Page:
Jump up ^ Madheswaran, T.; Baskaran, R.; Thapa, R. K.; Rhyu, J. Y.; Choi, H. Y.; Kim, J. O.; Yong, C. S.; Yoo, B. K. (2012). "Design and in Vitro Evaluation of Finasteride-Loaded Liquid Crystalline Nanoparticles for Topical Delivery". AAPS PharmSciTech. doi:10.1208/s12249-012-9888-y. PMID 23207960. edit
Jump up ^ Tanglertsampan, C. (2012). "Efficacy and safety of 3% minoxidil versus combined 3% minoxidil / 0.1% finasteride in male pattern hair loss: A randomized, double-blind, comparative study". Journal of the Medical Association of Thailand = Chotmaihet thangphaet 95 (10): 1312–1316. PMID 23193746. edit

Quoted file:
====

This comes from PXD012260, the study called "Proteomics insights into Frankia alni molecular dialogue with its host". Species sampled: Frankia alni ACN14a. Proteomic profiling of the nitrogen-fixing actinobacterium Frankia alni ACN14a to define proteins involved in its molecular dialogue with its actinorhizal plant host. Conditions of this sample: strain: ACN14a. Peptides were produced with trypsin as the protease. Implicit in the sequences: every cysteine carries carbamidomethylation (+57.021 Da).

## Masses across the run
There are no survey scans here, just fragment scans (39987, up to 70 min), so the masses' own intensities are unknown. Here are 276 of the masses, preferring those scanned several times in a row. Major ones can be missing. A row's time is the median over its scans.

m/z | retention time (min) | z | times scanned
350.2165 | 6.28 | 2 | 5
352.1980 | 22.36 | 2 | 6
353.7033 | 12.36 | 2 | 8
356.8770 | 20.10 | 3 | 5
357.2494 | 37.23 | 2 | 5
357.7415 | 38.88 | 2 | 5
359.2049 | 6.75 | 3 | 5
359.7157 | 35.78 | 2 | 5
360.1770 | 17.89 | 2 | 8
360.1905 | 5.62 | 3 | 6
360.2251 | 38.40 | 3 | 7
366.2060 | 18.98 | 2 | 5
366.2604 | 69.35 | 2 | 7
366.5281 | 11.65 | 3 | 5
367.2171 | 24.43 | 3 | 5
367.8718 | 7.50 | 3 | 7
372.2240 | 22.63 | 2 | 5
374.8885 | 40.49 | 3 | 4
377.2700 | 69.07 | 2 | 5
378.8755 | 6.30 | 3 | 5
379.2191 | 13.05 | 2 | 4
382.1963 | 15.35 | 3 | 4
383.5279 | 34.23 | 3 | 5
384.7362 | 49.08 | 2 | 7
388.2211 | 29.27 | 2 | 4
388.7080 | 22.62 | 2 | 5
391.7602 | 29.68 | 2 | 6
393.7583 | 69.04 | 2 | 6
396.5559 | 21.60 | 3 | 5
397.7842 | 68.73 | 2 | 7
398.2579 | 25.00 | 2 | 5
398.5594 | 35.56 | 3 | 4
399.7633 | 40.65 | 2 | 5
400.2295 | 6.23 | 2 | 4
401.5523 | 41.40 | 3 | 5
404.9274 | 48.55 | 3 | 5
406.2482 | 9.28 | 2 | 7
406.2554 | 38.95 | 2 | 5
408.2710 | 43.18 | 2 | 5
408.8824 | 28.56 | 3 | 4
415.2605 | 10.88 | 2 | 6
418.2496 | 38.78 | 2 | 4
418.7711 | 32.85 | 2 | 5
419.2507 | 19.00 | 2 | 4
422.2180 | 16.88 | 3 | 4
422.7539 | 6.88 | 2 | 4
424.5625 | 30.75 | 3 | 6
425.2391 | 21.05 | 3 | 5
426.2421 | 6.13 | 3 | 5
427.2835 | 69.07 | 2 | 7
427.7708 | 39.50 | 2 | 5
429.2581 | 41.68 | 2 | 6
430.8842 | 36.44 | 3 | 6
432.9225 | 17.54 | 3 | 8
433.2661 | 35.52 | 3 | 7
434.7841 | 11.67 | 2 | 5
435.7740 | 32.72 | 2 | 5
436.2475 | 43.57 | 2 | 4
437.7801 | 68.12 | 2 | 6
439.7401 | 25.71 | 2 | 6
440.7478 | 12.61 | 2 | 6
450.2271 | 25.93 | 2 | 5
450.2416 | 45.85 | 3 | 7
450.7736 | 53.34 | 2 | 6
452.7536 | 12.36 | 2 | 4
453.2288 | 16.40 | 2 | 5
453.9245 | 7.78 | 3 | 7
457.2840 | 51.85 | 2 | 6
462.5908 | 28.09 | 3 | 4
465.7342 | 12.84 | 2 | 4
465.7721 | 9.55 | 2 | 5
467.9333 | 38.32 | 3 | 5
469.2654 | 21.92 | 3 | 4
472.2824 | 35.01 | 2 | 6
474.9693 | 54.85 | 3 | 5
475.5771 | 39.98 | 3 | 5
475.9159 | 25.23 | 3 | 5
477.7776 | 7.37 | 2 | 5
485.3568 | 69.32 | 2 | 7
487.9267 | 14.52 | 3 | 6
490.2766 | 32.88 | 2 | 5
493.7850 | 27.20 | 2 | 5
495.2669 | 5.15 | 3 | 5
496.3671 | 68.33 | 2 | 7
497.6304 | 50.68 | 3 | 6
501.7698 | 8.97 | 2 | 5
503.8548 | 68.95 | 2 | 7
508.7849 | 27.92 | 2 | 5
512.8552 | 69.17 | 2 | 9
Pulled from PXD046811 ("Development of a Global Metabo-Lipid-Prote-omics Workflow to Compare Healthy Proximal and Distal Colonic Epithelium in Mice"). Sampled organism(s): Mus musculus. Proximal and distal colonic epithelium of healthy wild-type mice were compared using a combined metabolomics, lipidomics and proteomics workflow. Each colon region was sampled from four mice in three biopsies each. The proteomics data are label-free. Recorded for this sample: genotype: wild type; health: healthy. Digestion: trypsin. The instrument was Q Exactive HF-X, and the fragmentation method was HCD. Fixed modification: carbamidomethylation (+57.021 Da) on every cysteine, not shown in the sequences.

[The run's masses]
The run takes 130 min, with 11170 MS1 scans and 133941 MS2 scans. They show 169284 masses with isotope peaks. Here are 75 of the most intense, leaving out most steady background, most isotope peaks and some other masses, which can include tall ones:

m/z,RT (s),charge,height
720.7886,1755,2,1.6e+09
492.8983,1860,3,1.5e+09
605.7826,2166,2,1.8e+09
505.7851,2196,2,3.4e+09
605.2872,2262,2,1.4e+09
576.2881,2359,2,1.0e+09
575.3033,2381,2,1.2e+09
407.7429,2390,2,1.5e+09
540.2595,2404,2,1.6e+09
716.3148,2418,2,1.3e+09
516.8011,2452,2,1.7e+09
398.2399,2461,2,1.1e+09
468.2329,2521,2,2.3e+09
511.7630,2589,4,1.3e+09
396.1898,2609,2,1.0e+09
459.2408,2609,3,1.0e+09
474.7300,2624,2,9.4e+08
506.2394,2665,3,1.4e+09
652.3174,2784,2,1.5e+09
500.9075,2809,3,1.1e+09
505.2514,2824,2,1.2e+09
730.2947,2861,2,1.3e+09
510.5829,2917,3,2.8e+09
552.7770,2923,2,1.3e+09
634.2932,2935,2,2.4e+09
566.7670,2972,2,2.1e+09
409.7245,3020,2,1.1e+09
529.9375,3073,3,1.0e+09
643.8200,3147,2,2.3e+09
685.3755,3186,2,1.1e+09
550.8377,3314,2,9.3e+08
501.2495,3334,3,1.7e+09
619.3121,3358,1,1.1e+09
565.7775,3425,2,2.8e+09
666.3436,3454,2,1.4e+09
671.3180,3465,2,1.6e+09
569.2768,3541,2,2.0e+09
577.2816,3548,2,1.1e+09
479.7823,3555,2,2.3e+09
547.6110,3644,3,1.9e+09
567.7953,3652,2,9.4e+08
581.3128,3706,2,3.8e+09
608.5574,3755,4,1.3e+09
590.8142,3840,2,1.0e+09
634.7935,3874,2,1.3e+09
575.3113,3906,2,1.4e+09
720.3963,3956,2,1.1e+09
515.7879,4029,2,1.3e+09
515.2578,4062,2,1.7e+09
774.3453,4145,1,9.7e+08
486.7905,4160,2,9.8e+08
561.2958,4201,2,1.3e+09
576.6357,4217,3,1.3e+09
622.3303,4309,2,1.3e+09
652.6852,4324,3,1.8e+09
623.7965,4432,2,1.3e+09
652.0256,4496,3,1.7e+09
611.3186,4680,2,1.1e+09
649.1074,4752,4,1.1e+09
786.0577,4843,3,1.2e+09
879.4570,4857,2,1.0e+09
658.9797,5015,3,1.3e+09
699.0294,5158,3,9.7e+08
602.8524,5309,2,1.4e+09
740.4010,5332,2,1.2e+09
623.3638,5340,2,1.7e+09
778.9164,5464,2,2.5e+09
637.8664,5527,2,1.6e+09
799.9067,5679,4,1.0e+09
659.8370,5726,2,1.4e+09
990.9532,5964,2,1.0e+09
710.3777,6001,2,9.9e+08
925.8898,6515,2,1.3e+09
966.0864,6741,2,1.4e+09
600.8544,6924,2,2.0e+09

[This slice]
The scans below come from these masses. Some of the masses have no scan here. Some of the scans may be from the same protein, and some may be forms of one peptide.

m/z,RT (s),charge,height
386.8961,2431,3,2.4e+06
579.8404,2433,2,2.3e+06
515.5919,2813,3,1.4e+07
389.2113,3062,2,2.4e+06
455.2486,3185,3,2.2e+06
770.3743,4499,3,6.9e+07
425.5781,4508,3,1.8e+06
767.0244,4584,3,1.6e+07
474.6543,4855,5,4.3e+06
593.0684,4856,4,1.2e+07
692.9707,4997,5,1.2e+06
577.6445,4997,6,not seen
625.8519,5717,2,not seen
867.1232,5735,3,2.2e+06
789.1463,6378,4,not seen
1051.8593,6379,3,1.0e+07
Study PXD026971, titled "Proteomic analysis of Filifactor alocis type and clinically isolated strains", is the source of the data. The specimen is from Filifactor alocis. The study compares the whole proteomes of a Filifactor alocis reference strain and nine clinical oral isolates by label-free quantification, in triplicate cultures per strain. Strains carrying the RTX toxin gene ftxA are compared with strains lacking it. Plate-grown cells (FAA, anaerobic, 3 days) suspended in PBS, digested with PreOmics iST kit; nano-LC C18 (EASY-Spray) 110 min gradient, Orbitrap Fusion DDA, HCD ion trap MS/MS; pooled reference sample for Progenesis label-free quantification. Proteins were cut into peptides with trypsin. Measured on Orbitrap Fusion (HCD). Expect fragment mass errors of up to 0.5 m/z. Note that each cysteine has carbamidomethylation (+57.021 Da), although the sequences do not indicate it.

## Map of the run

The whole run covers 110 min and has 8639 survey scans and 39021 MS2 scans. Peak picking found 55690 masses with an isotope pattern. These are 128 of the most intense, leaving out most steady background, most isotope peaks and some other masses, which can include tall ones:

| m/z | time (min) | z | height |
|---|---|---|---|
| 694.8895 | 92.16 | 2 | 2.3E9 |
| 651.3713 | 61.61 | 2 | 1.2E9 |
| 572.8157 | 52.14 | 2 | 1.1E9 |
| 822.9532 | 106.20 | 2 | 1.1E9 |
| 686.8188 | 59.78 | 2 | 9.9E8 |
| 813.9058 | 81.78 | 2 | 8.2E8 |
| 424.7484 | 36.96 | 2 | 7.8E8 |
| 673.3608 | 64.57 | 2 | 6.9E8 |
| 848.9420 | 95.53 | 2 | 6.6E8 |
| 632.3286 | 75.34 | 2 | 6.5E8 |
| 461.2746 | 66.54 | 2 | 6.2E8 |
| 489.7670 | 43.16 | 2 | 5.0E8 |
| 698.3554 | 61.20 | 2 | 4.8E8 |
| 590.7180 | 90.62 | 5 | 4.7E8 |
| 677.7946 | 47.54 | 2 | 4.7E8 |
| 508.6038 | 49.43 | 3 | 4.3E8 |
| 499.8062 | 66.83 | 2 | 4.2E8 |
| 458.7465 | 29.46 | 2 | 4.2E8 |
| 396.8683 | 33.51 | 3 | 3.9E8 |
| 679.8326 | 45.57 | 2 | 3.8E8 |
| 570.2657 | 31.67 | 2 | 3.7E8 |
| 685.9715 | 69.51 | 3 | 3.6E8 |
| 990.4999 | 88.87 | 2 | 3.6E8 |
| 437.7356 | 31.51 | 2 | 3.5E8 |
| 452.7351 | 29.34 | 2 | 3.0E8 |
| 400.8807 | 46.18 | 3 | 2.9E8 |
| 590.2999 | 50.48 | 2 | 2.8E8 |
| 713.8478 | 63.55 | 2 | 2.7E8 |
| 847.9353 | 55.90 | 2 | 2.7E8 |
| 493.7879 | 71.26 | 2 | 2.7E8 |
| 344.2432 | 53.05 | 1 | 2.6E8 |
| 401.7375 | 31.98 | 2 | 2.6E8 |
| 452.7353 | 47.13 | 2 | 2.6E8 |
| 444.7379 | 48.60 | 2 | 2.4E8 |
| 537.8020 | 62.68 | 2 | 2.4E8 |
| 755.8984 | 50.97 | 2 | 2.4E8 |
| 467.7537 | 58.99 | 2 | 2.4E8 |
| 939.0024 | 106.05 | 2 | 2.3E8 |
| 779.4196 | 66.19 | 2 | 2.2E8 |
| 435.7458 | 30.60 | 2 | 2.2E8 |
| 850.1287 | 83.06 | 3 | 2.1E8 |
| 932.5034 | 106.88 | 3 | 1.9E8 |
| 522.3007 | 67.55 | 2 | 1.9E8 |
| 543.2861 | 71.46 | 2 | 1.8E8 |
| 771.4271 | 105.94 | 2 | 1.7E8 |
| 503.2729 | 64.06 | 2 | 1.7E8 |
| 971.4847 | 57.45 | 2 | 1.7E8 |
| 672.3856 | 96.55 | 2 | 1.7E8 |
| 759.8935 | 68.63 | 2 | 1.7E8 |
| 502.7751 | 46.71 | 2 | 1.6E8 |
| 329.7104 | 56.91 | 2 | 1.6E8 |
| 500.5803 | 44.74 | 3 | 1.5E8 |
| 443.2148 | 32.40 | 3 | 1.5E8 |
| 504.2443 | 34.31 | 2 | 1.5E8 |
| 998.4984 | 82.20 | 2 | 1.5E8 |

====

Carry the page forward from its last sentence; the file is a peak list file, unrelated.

Jump up ^ Rafi, A. W.; Katz, R. M. (2011). "Pilot Study of 15 Patients Receiving a New Treatment Regimen for Androgenic Alopecia: The Effects of Atopy on AGA". ISRN Dermatology 2011: 1. doi:10.5402/2011/241953. PMC 3262531. PMID 22363845. edit
Jump up ^ Javadzadeh, Y.; Shokri, J.; Hallaj-Nezhadi, S.; Hamishehkar, H.; Nokhodchi, A. (2010). "Enhancement of percutaneous absorption of Finasteride by cosolvents, cosurfactant and surfactants". Pharmaceutical Development and Technology 15 (6): 619–625. doi:10.3109/10837450903397610. PMID 19929166. edit
Jump up ^ Hajheydari, Z.; Akbari, J.; Saeedi, M.; Shokoohi, L. (2009). "Comparing the therapeutic effects of finasteride gel and tablet in treatment of the androgenetic alopecia". Indian journal of dermatology, venereology and leprology 75 (1): 47–51. PMID 19172031. edit